THURSDAY, Sept. 29 (HealthDay News) -- Medications are effective for most patients with acid reflux disease, but some surgical options may be just as effective, according to a review of studies on current treatments for this common condition.
Acid reflux disease, also known as gastroesophageal reflux disease or GERD, occurs when the contents of the stomach -- including burning acid -- chronically spill up into the esophagus, causing heartburn and other symptoms such as a persistent cough, laryngitis and asthma.
Acid reflux disease may afflict as many as 4 percent of Americans, resulting not only in a sometimes significant financial drain but also more serious long-term consequences such as esophageal cancer, according to background information in the report released Sept. 23 by the U.S. Agency for Healthcare Research & Quality (AHRQ), part of the U.S. Department of Health & Human Services.
Obesity, which is widespread globally and growing, probably ups the risk for GERD.
The authors of the report looked at three categories of treatment: medications; a type of surgery known as fundoplication, often done laparoscopically; and fundoplication done using an endoscope, or lighted tube, to guide surgeons.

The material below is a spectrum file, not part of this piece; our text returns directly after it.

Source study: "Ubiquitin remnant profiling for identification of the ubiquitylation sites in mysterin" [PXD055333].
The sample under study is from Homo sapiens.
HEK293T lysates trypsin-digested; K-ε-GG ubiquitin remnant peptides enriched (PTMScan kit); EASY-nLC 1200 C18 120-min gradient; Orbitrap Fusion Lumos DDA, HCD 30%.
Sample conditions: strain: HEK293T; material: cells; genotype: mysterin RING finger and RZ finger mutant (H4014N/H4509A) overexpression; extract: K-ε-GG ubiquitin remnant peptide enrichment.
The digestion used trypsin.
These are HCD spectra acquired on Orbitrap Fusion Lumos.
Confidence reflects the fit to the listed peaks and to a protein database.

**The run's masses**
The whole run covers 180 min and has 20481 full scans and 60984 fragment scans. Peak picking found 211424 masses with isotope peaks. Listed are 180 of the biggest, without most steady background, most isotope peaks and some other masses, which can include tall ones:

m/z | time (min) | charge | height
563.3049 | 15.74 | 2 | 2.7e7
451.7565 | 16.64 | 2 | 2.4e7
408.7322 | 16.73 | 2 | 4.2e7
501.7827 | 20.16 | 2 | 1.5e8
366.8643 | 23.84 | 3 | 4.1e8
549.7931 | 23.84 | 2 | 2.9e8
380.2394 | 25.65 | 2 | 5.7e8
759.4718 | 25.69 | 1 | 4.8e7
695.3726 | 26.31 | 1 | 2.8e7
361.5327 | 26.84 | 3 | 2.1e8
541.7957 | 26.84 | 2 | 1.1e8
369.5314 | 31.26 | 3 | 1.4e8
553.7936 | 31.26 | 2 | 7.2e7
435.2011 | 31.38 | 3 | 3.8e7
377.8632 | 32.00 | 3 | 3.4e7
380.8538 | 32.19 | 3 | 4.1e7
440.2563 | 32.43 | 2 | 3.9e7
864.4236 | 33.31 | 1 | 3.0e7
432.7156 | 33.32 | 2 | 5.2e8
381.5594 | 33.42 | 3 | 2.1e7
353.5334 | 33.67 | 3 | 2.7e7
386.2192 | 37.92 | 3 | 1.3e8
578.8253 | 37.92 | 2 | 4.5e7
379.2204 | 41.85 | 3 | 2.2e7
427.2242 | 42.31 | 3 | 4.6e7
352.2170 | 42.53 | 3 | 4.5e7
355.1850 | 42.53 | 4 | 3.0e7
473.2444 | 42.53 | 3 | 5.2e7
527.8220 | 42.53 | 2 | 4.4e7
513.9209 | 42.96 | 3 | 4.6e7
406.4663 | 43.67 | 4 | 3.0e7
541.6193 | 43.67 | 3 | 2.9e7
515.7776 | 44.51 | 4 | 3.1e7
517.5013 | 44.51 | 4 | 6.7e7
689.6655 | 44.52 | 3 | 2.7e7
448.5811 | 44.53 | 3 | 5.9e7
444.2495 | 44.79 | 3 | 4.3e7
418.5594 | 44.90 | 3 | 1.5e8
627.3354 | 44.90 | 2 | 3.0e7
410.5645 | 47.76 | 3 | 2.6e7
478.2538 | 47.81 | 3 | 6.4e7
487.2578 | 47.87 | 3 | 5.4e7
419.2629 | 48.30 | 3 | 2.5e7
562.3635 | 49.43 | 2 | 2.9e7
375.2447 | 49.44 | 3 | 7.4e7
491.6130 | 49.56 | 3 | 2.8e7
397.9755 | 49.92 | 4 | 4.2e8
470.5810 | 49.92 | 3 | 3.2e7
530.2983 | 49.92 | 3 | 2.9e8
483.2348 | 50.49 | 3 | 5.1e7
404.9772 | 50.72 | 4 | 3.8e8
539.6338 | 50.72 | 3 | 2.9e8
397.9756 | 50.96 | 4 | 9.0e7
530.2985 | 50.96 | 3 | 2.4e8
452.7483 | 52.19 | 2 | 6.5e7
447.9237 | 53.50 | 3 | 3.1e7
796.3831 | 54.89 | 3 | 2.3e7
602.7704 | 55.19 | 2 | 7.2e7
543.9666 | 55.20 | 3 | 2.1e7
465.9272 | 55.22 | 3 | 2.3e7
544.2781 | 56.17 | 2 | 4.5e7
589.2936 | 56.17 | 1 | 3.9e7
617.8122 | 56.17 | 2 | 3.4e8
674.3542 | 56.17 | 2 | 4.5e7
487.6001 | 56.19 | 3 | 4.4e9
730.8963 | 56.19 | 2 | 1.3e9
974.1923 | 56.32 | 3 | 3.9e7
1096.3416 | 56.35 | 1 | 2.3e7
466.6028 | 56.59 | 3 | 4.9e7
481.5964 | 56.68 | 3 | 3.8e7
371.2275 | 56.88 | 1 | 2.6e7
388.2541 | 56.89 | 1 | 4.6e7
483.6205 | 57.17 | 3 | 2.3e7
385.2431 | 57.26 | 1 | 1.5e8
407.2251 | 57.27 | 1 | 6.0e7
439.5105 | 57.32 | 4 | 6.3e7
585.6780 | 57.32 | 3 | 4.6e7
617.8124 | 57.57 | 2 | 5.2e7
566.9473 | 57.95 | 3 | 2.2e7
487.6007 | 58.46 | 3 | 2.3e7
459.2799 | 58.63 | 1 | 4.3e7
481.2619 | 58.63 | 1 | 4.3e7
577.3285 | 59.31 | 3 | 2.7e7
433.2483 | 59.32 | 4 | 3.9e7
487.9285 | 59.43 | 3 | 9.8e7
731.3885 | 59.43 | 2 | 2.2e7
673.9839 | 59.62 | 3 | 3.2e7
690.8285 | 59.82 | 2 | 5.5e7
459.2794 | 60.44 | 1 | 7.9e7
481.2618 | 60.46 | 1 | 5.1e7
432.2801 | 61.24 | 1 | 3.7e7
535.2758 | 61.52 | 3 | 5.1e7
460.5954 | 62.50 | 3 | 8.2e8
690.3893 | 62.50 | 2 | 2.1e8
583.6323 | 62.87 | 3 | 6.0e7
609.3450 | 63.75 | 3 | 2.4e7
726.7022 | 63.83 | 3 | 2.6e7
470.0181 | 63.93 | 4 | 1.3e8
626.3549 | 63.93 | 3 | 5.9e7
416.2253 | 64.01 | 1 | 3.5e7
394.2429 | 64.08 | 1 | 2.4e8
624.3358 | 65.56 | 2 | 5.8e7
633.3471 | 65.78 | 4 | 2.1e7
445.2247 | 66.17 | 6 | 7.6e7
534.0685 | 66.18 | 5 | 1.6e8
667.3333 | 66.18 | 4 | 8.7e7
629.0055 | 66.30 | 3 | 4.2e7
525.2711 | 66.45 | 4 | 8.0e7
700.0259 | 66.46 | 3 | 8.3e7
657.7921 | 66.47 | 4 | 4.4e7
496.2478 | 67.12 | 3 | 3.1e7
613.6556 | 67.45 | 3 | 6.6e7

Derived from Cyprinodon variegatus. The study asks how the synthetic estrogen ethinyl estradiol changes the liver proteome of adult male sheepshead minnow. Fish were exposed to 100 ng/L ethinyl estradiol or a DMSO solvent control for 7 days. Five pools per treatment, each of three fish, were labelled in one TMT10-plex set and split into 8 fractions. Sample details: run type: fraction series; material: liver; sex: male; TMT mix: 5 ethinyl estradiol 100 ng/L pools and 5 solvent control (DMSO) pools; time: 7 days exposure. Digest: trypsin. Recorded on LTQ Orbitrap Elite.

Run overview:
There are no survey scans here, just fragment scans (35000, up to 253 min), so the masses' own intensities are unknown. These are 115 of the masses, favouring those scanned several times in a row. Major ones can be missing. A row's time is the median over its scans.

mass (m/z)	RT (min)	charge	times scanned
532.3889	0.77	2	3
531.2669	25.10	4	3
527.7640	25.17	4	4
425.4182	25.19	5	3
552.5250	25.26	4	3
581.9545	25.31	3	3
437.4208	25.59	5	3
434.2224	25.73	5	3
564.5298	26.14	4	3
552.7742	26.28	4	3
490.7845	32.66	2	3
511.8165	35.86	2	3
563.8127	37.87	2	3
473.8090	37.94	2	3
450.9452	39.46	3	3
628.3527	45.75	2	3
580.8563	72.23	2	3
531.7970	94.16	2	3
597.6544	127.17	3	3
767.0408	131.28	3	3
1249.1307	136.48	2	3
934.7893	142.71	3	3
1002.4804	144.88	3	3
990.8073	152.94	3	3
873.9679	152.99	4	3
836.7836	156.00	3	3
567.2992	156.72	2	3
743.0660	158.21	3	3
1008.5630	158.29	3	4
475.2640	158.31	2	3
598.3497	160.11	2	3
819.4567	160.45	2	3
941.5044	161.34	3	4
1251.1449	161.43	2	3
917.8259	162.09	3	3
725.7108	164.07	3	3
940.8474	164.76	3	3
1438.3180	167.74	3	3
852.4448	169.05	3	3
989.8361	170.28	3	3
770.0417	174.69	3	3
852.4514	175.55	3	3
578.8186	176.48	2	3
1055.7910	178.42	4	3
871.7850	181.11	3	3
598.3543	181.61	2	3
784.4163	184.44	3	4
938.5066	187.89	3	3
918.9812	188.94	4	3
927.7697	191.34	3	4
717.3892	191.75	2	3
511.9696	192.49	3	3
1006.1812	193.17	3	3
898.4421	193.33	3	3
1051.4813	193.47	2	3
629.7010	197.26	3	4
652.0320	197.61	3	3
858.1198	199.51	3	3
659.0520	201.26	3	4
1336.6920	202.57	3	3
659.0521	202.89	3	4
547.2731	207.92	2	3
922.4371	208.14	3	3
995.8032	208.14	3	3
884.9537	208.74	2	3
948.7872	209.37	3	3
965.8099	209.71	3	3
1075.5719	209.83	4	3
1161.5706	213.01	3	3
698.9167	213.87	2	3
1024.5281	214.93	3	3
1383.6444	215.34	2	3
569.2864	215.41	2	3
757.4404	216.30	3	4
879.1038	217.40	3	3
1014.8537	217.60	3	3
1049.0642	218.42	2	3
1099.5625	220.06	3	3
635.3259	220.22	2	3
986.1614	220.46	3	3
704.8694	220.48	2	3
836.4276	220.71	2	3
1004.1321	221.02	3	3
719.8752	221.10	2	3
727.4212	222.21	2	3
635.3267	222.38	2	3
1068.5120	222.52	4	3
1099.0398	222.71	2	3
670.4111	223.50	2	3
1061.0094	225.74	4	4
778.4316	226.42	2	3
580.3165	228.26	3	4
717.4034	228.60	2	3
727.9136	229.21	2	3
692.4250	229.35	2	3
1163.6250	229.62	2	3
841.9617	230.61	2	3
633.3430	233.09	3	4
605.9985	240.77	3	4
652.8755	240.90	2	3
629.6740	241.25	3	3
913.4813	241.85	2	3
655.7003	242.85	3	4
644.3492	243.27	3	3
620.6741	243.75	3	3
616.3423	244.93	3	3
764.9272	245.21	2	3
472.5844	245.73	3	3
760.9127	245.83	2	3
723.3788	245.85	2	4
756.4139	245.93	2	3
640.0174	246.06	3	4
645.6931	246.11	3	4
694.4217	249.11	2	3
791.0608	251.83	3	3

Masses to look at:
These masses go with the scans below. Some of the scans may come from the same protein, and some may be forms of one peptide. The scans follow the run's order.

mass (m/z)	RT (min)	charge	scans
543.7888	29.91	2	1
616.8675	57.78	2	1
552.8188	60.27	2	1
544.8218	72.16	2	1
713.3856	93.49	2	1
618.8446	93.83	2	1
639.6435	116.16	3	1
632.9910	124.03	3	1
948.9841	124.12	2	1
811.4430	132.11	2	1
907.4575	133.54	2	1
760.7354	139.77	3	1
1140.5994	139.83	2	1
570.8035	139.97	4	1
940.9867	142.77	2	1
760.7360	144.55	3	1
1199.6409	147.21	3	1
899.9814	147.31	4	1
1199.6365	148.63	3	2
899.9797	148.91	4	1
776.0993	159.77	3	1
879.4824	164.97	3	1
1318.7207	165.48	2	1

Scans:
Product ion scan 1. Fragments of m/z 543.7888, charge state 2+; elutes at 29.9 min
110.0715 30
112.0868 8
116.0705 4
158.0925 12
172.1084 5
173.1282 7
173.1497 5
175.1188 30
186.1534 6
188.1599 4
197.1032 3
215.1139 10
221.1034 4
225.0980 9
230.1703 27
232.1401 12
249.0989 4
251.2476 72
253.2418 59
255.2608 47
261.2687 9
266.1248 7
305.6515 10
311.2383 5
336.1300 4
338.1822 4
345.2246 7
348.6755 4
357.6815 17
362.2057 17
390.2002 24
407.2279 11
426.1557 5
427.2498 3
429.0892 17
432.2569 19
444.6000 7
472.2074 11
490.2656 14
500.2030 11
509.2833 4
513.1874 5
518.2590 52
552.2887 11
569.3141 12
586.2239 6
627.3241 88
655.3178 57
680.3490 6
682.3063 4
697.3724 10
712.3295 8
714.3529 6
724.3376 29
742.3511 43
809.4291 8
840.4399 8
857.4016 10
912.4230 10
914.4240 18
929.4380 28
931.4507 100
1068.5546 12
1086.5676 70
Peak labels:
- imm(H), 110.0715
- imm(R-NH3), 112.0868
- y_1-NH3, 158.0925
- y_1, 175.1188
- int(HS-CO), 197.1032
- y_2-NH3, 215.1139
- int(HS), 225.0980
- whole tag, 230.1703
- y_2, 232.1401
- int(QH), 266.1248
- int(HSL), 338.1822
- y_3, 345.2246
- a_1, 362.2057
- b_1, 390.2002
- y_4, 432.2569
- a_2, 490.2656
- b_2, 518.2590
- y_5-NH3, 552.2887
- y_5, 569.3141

Two classes of drugs are the mainstay of treatment for GERD: proton pump inhibitors (PPIs) such as Nexium (esomeprazole), Prevacid (lansoprazole) and Prilosec (omeprazole), and histamine-2 receptor antagonists (H2RAs), such as Tagamet (cimetidine) and Pepcid (famotidine).
PPIs tended to be the more effective of the two drugs but there wasn't much of a difference between different PPIs or dosages, said Dr. Elisabeth Kato, a medical officer at AHRQ.
And generally side effects weren't all that serious, although use of PPIs has been associated with an increased risk of some bacterial infections and fractures.
Fundoplication is "surgery to wr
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